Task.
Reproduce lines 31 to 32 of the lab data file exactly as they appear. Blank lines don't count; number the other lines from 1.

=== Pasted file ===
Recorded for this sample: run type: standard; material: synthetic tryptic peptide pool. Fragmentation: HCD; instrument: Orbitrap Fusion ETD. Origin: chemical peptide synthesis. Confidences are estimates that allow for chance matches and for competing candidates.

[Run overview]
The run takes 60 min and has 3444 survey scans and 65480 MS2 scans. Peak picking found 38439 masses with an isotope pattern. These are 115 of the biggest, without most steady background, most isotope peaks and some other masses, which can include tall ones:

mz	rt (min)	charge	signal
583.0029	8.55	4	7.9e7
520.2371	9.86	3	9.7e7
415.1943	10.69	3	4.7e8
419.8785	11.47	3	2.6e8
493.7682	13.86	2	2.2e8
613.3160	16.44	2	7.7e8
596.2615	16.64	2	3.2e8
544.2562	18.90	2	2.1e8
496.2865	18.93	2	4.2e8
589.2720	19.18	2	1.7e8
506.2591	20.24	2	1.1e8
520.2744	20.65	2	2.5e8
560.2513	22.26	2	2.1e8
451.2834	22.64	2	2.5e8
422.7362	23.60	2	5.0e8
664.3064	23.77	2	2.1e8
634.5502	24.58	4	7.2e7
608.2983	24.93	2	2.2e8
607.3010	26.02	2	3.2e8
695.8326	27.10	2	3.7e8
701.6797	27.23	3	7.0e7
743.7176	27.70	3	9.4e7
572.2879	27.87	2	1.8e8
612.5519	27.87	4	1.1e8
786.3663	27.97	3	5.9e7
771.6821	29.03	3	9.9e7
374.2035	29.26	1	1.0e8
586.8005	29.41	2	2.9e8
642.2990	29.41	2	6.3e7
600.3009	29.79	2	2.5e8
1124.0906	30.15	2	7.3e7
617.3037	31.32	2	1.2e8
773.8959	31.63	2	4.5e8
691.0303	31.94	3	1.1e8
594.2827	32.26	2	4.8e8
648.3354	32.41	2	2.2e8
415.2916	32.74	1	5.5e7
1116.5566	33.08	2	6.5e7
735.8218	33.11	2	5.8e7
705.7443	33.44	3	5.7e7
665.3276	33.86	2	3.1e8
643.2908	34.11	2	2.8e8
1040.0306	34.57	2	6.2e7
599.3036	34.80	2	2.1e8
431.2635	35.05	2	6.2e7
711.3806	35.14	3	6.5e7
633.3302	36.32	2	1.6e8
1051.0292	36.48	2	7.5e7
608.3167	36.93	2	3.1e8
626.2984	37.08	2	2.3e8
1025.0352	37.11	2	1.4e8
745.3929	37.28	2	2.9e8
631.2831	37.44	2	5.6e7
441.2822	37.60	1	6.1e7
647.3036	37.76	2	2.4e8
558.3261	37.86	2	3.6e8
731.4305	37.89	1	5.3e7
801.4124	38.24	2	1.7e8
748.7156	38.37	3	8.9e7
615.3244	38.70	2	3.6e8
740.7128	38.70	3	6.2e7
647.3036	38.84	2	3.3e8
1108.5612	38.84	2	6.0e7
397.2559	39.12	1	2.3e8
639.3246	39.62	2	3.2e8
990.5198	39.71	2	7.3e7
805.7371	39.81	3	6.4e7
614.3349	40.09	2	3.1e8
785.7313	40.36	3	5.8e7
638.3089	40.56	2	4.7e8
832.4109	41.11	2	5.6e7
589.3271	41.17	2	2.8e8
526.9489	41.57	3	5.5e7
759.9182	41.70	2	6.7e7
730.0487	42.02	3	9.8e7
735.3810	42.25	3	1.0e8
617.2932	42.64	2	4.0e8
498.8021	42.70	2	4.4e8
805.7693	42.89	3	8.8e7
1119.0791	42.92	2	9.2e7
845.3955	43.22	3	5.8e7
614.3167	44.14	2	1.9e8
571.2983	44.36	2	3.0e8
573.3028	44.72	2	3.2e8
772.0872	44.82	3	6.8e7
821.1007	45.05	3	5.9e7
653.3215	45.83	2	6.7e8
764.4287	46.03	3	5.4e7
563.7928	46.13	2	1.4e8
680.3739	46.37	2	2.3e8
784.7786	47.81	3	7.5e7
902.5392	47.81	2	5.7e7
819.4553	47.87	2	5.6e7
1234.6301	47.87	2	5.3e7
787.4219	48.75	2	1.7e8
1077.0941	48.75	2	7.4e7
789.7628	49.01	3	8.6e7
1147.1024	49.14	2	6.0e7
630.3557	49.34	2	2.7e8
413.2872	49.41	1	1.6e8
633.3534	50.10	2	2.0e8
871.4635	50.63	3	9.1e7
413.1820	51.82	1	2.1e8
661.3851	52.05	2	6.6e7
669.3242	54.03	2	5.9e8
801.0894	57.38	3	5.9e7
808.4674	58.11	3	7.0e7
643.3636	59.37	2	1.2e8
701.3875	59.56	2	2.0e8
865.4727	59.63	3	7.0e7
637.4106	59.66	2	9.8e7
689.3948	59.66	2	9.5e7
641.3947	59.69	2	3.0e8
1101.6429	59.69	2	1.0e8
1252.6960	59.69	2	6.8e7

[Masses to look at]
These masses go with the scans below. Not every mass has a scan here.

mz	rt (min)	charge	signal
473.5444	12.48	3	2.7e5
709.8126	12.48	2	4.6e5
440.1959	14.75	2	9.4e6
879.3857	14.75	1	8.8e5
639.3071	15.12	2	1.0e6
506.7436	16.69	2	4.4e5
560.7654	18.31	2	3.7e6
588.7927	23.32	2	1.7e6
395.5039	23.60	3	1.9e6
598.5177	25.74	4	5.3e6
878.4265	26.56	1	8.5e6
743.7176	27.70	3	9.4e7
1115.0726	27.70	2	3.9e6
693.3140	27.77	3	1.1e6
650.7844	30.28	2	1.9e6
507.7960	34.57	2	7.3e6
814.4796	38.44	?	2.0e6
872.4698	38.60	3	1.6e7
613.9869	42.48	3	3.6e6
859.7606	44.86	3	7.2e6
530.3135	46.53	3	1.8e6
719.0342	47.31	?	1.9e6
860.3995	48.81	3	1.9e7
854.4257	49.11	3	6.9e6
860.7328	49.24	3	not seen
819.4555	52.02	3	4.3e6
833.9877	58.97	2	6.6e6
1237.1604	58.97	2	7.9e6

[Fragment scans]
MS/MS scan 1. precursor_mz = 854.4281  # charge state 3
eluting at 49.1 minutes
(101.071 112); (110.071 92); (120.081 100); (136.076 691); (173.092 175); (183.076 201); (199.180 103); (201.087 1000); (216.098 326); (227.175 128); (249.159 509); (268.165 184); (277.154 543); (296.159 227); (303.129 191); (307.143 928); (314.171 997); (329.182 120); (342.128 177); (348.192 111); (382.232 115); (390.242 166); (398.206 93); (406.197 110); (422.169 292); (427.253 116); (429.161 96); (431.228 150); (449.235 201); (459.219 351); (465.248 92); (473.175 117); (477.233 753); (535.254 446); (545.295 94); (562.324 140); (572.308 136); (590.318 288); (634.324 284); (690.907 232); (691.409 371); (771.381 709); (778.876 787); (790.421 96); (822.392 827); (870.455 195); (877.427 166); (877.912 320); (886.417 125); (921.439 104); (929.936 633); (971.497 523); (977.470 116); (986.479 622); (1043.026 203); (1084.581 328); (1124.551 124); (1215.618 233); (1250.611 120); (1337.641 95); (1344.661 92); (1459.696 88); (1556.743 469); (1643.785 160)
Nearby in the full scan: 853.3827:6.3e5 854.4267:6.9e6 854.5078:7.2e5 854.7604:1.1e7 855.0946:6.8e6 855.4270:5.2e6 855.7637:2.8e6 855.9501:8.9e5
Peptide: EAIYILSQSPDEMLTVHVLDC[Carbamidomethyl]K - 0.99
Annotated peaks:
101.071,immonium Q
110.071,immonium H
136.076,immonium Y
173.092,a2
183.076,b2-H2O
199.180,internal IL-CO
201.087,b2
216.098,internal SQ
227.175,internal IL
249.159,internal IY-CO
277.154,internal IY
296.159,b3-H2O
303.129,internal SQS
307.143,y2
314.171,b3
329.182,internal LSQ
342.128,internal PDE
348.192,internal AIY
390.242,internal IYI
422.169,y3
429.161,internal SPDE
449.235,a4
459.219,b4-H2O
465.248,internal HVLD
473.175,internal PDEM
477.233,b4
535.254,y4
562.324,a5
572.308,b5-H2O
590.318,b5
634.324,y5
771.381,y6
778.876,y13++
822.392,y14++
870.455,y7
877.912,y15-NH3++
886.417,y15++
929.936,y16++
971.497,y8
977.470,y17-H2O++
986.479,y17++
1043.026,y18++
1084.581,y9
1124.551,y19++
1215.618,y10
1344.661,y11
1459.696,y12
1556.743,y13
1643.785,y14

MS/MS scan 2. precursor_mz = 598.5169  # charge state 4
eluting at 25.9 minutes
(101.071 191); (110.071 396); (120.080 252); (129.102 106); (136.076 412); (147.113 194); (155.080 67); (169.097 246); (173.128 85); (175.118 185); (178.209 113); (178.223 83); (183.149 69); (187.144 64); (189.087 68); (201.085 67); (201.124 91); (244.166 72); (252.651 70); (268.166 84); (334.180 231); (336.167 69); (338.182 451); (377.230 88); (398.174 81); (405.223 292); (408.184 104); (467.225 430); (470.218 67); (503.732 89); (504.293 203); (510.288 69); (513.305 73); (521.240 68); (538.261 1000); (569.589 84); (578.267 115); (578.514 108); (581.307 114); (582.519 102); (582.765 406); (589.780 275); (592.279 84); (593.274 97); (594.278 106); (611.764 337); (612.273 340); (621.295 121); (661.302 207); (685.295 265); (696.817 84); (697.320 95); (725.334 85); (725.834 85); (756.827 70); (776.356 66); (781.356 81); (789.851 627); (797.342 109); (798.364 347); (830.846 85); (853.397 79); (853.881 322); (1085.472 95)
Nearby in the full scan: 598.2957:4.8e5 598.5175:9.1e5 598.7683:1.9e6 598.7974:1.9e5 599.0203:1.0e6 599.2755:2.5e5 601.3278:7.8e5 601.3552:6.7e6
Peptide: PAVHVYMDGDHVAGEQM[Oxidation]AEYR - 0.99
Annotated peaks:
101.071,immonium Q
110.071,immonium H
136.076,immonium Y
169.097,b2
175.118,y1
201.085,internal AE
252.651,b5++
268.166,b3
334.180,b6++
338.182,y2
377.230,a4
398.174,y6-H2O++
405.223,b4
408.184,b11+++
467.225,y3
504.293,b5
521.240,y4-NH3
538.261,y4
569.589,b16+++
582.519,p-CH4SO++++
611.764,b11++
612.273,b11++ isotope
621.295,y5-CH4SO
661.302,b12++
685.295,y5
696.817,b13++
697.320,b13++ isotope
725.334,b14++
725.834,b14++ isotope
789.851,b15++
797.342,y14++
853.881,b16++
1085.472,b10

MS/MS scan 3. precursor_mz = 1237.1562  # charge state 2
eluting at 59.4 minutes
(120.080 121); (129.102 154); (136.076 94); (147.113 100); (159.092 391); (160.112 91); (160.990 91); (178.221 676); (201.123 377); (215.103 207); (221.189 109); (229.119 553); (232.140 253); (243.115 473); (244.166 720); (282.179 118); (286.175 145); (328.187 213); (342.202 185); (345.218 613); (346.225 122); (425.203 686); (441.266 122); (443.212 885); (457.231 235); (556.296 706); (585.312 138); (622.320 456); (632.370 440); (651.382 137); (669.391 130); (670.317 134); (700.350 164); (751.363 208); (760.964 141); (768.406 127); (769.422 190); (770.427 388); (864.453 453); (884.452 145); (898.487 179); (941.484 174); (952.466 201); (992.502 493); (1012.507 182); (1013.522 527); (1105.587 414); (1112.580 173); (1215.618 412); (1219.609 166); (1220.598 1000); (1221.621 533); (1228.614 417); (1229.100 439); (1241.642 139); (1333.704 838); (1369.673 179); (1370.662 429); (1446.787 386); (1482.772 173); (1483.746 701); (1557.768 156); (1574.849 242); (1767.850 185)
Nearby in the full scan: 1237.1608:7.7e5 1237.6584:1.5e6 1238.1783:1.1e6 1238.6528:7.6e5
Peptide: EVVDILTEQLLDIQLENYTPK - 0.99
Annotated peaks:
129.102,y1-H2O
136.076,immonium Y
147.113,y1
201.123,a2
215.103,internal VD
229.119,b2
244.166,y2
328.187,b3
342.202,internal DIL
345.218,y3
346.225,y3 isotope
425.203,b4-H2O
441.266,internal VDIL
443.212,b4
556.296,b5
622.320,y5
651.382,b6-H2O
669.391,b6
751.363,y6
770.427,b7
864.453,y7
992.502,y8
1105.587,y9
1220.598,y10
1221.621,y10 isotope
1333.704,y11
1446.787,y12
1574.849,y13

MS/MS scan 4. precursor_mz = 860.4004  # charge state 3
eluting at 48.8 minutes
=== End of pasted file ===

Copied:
374.2035	29.26	1	1.0e8
586.8005	29.41	2	2.9e8